As he tries to come to terms with his feelings, Frank is struggling financially to keep the store afloat, to fight those who refuse to sell him records because he won't buy CDs. He tries to keep his neighbors feeling secure despite the street's falling into greater disrepair, and a development company making everyone offers to buy their property to build something new. When Frank finds out that Ilse isn't quite whom she says she is, it threatens to debilitate Frank for good, as the betrayal opens old wounds and revives old hurts he had never quite gotten past.

    "Sometimes all that people needed was to know they were not alone. Other times it was more a question of keeping them in touch with their feelings until they wore them out—people clung to what was familiar, even when it was painful."

    is a book with such heart and charm, such vivid characters, and it was truly such a lovely read. Joyce perfectly captures the mood of London in the late 1980s, as the gulf between the haves and the have-nots grew ever wider. She also captures the passion of a true music lover, the beauty of friendship, and the walls we build around our heart to protect ourselves after we've been hurt too many times.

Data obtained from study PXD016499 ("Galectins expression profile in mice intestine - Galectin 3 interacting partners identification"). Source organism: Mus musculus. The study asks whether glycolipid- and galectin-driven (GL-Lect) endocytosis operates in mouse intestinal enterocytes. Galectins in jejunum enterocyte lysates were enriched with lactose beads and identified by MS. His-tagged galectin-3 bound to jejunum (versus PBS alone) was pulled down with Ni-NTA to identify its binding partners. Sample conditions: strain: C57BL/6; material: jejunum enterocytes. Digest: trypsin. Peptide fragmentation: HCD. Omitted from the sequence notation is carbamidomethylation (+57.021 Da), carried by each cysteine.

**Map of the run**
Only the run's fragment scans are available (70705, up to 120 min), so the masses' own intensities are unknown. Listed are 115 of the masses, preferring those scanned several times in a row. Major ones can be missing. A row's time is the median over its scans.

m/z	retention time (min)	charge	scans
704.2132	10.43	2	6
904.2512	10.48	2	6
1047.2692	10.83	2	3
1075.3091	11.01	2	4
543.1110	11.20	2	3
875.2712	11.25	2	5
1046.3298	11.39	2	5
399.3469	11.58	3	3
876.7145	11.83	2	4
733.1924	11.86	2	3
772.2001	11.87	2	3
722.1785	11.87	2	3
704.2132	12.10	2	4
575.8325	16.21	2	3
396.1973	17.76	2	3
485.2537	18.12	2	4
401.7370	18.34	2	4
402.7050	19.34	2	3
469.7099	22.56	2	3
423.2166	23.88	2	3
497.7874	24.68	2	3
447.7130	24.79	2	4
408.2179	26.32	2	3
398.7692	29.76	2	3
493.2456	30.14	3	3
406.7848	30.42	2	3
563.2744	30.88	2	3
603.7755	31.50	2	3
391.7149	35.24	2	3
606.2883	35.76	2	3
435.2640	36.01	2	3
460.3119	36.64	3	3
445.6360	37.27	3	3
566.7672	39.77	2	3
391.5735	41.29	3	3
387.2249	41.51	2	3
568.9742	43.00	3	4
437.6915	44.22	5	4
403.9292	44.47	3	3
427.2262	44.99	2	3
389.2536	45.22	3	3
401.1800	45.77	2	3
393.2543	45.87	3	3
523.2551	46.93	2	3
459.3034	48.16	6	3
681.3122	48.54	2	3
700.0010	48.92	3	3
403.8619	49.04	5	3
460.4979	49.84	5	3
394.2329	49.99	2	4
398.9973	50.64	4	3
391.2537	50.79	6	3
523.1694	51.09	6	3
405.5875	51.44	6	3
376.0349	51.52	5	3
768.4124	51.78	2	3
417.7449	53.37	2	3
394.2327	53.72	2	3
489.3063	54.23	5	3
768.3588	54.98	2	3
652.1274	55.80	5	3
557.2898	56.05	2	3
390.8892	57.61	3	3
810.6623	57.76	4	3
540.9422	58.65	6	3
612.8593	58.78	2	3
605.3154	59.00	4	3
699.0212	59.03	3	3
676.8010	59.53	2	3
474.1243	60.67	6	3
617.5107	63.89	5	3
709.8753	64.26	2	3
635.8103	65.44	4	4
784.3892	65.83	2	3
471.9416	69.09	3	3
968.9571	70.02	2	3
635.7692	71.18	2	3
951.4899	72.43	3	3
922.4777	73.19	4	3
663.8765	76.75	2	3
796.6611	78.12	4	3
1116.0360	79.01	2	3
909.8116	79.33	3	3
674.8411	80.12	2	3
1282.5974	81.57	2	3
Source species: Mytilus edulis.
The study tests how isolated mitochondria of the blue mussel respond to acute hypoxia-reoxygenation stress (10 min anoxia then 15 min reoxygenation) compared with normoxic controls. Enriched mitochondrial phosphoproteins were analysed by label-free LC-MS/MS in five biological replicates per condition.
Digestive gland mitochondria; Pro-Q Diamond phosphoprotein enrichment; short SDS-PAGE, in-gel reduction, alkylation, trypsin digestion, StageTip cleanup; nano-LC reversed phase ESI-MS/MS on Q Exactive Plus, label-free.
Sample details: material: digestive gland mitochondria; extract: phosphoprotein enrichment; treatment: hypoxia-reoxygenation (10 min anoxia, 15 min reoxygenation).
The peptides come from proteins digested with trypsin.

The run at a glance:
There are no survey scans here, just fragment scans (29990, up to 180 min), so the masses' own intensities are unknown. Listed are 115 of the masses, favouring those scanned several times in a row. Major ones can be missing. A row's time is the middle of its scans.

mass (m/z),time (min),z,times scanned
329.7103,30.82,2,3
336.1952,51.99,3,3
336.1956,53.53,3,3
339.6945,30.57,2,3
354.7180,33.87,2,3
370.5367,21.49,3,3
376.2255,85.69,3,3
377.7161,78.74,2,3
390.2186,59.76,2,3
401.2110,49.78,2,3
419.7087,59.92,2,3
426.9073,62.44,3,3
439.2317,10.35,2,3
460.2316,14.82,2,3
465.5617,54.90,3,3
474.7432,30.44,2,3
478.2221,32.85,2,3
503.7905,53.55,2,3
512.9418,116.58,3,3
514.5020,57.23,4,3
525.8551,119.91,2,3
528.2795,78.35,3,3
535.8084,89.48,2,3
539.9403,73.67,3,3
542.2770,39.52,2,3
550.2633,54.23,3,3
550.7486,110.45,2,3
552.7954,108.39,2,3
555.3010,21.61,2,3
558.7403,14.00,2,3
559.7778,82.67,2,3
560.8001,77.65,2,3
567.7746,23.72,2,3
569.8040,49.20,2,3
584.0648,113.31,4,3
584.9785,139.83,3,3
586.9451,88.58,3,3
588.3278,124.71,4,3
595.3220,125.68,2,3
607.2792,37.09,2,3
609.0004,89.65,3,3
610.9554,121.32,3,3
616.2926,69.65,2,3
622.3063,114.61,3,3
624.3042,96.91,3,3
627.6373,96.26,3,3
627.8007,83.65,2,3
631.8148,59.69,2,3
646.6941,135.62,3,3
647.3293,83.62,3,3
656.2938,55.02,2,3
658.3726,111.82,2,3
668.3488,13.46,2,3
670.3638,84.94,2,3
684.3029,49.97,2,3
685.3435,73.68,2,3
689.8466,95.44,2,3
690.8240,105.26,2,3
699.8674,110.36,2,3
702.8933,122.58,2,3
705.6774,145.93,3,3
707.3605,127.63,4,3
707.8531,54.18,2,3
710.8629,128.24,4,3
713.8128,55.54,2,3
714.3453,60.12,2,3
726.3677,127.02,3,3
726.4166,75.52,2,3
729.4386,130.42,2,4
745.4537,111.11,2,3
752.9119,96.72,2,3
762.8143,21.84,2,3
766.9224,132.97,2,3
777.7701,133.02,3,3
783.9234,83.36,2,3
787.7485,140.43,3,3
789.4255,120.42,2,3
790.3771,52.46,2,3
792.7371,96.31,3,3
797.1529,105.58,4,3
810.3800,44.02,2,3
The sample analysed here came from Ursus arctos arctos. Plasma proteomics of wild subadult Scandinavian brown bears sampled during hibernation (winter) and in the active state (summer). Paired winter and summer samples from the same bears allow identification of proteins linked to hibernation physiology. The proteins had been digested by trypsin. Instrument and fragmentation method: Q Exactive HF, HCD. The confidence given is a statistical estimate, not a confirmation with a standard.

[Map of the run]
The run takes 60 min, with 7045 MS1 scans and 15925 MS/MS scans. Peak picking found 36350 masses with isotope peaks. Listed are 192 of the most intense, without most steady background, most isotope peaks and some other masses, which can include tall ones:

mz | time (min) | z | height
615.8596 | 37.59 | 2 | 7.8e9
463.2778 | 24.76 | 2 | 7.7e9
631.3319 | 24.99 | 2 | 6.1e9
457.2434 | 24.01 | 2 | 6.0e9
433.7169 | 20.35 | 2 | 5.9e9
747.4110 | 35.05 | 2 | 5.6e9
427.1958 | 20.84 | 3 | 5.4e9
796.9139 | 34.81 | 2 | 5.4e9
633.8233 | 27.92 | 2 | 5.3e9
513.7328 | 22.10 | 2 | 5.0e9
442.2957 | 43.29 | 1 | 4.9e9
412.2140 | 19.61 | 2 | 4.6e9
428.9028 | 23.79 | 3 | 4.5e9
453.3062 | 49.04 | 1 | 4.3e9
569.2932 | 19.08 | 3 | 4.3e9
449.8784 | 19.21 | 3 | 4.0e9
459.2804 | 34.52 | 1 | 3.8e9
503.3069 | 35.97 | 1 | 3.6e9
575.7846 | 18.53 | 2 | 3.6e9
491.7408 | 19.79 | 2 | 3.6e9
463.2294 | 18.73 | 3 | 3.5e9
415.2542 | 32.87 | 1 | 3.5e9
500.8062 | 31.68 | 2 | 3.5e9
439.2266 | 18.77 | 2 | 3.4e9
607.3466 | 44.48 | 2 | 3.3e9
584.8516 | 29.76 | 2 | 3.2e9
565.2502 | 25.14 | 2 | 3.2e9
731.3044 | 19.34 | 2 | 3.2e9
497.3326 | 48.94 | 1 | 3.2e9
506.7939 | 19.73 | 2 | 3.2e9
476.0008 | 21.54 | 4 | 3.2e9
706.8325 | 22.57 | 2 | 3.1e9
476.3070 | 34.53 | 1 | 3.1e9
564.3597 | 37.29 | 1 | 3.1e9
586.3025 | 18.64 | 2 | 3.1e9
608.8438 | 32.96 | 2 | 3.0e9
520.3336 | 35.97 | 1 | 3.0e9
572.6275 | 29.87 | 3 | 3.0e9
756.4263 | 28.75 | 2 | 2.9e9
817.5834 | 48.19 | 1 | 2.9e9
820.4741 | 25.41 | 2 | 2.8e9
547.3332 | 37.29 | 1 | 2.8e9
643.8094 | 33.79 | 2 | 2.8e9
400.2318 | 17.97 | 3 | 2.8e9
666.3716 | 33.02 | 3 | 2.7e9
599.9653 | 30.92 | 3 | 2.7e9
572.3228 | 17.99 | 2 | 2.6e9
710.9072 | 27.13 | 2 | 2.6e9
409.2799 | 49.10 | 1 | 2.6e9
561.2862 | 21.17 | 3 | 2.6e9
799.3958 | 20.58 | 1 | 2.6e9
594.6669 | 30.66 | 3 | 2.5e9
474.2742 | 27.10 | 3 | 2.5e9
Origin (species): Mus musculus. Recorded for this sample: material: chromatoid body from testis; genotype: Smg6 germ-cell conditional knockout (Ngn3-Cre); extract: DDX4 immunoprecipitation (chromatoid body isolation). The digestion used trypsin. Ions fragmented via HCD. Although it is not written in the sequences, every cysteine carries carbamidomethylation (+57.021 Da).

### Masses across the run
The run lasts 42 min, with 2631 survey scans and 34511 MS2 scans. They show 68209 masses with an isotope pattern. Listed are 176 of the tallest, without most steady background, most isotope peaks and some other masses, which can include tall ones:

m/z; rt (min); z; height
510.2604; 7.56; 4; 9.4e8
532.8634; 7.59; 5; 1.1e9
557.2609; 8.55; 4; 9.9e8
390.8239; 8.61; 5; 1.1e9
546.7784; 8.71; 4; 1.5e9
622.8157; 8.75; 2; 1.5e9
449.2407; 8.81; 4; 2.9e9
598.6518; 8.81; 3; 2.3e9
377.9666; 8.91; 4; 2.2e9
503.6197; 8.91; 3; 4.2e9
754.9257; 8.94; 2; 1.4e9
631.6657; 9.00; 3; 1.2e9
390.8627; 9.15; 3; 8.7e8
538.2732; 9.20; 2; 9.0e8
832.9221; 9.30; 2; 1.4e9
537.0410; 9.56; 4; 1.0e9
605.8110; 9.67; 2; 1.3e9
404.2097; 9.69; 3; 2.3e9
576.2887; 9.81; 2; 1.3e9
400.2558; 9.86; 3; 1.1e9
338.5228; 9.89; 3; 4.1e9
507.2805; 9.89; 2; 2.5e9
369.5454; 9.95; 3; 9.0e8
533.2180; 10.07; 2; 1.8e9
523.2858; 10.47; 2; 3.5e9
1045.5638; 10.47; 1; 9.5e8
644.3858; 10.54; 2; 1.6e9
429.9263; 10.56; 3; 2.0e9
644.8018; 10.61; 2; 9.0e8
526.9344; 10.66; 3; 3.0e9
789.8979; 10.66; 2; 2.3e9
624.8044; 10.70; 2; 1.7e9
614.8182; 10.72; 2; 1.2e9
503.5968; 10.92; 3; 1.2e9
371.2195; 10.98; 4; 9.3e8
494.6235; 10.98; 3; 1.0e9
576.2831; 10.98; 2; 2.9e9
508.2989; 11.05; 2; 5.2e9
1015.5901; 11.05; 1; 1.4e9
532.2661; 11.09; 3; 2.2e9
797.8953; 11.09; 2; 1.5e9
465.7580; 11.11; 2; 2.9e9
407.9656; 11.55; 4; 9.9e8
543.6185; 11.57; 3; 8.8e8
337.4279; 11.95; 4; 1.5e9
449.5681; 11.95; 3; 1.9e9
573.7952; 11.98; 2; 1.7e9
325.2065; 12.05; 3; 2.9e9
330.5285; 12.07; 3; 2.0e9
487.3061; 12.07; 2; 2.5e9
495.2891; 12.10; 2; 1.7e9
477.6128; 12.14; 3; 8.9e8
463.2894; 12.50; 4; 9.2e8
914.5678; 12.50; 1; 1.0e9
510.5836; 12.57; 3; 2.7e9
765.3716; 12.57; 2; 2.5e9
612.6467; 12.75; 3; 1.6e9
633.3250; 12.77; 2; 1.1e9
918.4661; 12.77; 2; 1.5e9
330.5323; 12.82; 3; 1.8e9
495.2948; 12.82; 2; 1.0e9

As I learned from one of her earlier books,

    (

    ), Joyce is a consummate storyteller who draws you in and makes you care about her characters. One character in particular, Frank's employee Kit, felt strangely underdeveloped, and you never really understood him despite his key role in the plot.

    I did feel the story took a little too long to truly get going, and then dragged a bit toward its conclusion. But in the end, even if I wasn't surprised by the ending, the book really touched my heart, and the music lover in me savored every note.

    is one of those books that felt like a warm hug, kind of like Gabrielle Zevin's

    .

    See all of my reviews at

    , or check out my list of the best books I read in 2017 at

    .

  • Esil

    Barely 3 stars. So dull... I loved Rachel Joyce's

    and

    . She has a talent for delving into deep emotions through quirky characters. The Music Shop set off to do the same, but unfortunately I didn't feel like it delivered. In the 1980s, Frank runs a small vinyl record shop. He is huge and sensitive. He has a knack for connecting people with music that soothes their troubled souls. Visitors to the shop adore him. But vinyl

    Barely 3 stars. So dull... I loved Rachel Joyce's

    and